As providers of essential services, utilities have their hands full with COVID-19. From managing a large workforce to serving many customers, utility operations are using analytics to adapt quickly to the pandemic.
Fortunately, utilities are more prepared than most industries to deal with the unexpected. Pandemics are part of utility planning. This enables utilities to keep generation plants running and respond to outages while taking precautions to limit exposure to the virus.
The Electricity Subsector Coordinating Council (ESCC) recently published a resource guide on Assessing and Mitigating the Novel Coronavirus (COVID-19). The 73-page guide covers control center continuity, mutual assistance, generation continuity, access to contaminated buildings, supply chain disruptions and more.
Using the ESCC guide among other sources, here is a bird’s eye view of some analytics use cases to help manage operations during COVID-19:
Visualize exposed workforce
One utility is tracking all employees including confirmed COVID cases, reported symptoms and family exposures according to the U.S. Centers for Disease Control and department of public health protocols. The utility checks in daily with employees who may have been affected and offers help with issues and family concerns.
Data and Analytics: In-house tracking system developed by Environmental Health & Safety, HR and software developers using visualization (Tableau)
Get COVID-19 messages to customers
Segmentation that takes into account customers’ preferred mode of communication (text, email, phone, web portal) could increase the chance more customers receive a message.
Data and Analytics: Customer segmentation, clustering, customer relationship management (CRM) applications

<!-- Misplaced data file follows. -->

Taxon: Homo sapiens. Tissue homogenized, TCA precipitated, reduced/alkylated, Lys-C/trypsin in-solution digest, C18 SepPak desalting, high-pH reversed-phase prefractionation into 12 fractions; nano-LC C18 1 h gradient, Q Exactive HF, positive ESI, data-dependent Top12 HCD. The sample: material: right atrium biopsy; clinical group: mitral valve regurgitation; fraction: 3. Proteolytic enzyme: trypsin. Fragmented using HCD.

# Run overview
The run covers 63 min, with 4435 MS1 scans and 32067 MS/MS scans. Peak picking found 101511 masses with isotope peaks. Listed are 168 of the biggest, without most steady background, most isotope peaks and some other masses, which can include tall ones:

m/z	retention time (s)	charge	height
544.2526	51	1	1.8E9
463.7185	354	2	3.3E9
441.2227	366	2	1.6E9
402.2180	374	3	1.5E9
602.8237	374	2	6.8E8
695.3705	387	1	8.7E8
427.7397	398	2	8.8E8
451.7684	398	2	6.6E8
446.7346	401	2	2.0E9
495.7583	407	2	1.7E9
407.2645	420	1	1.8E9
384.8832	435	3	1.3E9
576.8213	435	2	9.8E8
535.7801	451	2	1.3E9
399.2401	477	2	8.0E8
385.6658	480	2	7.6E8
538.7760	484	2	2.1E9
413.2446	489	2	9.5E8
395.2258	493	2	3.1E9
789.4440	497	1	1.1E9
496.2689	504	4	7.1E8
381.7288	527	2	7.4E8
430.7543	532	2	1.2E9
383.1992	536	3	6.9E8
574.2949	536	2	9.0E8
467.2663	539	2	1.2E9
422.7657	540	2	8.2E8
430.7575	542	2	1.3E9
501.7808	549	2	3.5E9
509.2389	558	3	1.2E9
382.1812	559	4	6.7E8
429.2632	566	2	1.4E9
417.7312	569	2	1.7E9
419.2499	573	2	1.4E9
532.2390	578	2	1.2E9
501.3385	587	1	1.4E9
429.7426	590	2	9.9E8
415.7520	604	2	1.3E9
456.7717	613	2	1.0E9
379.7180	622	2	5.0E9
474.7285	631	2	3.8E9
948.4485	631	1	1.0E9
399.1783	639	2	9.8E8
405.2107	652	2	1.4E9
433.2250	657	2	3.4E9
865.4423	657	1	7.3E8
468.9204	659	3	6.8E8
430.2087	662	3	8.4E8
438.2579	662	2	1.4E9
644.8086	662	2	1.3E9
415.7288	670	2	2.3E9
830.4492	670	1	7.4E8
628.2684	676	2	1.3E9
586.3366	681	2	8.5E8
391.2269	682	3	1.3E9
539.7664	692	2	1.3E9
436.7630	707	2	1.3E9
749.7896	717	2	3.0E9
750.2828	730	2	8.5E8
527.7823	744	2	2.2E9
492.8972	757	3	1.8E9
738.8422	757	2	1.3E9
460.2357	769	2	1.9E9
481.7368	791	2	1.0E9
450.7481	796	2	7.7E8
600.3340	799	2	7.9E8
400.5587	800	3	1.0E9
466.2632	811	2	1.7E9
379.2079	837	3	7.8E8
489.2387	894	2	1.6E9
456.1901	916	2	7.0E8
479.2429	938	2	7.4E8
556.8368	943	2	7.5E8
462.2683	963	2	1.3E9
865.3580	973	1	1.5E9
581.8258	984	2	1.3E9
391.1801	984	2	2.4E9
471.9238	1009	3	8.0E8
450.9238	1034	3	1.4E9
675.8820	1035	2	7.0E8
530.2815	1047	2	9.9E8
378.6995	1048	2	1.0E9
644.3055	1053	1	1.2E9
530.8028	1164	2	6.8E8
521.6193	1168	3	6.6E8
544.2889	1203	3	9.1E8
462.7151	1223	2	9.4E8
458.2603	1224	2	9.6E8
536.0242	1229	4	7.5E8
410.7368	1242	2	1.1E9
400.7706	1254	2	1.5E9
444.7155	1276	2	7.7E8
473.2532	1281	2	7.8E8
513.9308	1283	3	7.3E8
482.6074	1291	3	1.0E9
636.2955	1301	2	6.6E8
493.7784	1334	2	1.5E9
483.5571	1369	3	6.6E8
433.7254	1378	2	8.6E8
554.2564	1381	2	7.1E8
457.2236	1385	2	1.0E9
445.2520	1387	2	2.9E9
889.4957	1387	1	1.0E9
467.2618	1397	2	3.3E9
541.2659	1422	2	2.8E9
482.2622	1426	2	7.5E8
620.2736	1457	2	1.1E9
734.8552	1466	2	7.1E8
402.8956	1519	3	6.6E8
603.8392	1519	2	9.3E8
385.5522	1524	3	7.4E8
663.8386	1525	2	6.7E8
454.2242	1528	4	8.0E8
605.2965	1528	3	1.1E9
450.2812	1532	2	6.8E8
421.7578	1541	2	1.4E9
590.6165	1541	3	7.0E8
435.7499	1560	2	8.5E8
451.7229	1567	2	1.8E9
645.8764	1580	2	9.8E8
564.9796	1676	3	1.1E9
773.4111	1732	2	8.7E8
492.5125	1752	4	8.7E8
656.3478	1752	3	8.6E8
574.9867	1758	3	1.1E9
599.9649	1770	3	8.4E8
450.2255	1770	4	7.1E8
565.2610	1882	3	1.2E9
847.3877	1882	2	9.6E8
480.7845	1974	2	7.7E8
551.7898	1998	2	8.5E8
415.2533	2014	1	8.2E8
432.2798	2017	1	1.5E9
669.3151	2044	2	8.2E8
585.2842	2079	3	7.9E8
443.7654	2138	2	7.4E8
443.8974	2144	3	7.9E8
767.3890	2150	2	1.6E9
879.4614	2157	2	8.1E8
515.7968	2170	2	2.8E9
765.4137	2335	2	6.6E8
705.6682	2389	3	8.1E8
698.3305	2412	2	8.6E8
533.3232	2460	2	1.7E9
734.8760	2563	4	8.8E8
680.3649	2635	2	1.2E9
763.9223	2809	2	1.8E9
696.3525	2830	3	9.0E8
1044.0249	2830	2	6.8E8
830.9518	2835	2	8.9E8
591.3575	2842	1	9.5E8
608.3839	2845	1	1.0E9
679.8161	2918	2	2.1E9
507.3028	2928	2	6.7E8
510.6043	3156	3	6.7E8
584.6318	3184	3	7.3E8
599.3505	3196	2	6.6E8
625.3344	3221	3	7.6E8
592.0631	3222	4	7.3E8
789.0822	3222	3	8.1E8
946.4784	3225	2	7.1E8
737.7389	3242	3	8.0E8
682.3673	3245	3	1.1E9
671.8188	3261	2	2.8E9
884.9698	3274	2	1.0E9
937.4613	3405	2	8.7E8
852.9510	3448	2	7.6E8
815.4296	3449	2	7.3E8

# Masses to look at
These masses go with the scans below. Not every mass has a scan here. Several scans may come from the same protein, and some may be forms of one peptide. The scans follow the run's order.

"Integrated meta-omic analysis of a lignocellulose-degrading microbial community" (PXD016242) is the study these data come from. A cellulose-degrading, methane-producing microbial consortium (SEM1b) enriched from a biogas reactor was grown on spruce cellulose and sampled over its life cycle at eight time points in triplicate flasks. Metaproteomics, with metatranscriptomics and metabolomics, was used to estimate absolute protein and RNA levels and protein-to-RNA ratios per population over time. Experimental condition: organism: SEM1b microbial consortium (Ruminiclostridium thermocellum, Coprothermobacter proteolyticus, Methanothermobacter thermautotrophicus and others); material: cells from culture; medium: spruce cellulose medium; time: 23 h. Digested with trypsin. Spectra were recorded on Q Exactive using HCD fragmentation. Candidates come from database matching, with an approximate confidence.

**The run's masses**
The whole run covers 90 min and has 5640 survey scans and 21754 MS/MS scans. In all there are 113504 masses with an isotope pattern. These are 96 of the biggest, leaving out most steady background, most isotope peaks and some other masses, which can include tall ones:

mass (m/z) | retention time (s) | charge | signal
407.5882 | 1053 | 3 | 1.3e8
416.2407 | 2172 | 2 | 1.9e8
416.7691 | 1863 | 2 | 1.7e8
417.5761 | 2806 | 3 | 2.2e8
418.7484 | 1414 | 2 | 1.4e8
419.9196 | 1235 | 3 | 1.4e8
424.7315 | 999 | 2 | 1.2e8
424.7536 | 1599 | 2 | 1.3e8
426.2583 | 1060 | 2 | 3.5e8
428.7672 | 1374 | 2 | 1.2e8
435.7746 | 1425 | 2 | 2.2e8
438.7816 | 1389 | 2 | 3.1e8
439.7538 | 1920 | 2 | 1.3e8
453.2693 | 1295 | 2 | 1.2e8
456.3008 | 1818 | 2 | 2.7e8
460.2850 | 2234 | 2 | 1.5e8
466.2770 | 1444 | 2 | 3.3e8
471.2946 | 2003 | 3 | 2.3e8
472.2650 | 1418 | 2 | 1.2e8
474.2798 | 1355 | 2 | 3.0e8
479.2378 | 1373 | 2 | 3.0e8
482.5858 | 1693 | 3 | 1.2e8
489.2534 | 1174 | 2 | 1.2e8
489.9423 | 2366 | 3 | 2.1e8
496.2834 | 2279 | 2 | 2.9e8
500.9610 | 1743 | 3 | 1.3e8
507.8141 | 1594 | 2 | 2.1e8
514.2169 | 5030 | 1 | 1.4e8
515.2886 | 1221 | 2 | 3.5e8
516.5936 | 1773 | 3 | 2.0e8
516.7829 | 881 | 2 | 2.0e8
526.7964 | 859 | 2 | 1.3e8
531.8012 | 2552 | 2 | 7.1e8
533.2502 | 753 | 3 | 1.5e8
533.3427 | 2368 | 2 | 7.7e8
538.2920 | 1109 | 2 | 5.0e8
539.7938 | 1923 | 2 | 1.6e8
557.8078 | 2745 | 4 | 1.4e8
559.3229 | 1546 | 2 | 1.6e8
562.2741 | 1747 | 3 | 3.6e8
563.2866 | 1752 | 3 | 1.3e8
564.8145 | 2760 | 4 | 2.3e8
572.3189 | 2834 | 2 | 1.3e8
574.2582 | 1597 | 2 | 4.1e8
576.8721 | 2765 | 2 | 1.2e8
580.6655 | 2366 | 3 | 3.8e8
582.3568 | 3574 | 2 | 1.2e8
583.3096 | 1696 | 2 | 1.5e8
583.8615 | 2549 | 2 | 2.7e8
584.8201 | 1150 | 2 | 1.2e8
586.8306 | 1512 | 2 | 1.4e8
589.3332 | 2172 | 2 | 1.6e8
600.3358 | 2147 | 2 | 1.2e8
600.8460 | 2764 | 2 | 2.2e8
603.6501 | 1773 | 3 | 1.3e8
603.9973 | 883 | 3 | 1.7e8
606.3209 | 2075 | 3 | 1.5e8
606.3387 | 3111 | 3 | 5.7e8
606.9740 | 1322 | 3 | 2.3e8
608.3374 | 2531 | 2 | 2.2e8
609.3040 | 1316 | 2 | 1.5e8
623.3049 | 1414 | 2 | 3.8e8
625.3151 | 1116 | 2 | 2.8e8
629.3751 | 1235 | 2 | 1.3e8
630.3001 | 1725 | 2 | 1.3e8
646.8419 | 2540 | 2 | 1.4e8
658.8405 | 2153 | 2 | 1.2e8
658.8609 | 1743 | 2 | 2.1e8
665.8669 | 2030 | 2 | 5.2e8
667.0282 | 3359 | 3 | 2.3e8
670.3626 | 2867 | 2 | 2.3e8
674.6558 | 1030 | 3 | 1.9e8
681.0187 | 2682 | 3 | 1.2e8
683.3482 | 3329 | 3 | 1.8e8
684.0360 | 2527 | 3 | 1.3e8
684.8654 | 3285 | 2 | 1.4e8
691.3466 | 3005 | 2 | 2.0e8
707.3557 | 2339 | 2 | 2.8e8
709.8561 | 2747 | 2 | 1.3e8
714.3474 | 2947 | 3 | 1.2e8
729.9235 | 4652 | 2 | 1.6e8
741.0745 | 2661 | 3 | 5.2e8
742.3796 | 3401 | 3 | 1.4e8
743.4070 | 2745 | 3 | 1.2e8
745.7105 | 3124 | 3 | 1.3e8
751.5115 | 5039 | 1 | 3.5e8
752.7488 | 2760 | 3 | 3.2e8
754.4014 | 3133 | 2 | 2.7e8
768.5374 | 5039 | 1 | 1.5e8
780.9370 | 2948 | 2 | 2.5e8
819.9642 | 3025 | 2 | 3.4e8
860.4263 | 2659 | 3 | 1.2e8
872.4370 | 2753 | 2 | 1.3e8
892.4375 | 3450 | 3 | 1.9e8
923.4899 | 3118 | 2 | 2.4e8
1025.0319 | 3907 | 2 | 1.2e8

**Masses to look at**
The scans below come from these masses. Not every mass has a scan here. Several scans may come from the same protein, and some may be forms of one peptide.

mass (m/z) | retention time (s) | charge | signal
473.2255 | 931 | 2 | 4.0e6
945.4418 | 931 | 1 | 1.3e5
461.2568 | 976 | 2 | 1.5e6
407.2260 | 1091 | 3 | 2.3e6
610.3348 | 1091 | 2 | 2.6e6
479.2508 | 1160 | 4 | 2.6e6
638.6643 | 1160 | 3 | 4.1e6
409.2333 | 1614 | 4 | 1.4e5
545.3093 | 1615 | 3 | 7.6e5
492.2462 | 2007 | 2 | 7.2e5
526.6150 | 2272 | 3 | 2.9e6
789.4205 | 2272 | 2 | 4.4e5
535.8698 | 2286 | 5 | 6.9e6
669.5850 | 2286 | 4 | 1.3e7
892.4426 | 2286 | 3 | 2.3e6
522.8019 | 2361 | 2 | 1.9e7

Prioritize asset repair
To protect employees, critical assets at high risk of imminent failure should be top priority. This is particularly important when tasks require crews to work in close proximity.
Data and Analytics: Predictive and prescriptive analytics, optimization, remote sensing and monitoring, asset performance management applications
Maintain staffing levels
If restricted and containment areas are established, it is important to know whether employees living in those areas are available to work. To manage work, utilities also will need to identify work locations in the restricted area.
Data and Analytics: Geospatial mapping with IDs for privacy
Ensure control center continuity
Generation, transmission and distribution control centers are critical to maintaining reliability. Utilities have taken measures (for example, redundant centers with staggered shifts and set crews comprised of the same workers) to limit system operators’ potential exposure to the virus.
The ESCC recommends “development of risk scenarios that can identify potential gaps in existing plans given the unique nature of a pandemic’s effect on personnel availability.” The idea is to inform mitigation in the event that individual operators, shifts or the center itself is compromised. Analytics could reduce the time it takes to perform this analysis.
Data and Analytics: Simulation, optimization
Decide whether to sequester personnel
A decision to sequester control center personnel is a resource and cost-intensive option, according to the ESCC. “The decision to enact sequestration is driven by individual organization risk assessments and should not be based on any one criterion or data point alone, but it should consider the situation for a specific control center holistically.”
The decision involves the rate of infection in the control center location, availability of certified substitute personnel, test availability, likelihood of exposure to infected individuals and reliability directives.
Data and Analytics: Forecasting, geospatial analytics, contact tracking, public health data
As the pandemic unfolds, there will be real-world examples where utilities have applied analytics to aid in the COVID-19 response. Analytics teams should continue to raise visibility of the benefits of analytics and offer their services.
Stay tuned on how analytics can help with medium- and long-term responses to the pandemic.
 Some utilities are going above and beyond. For example, the Sacramento Municipal Utility District is helping short-staffed nonprofits with IT and setting up loan programs for small businesses in their territory. A machine shop at Consolidated Edison is being used to build face shields for high-exposure health care workers.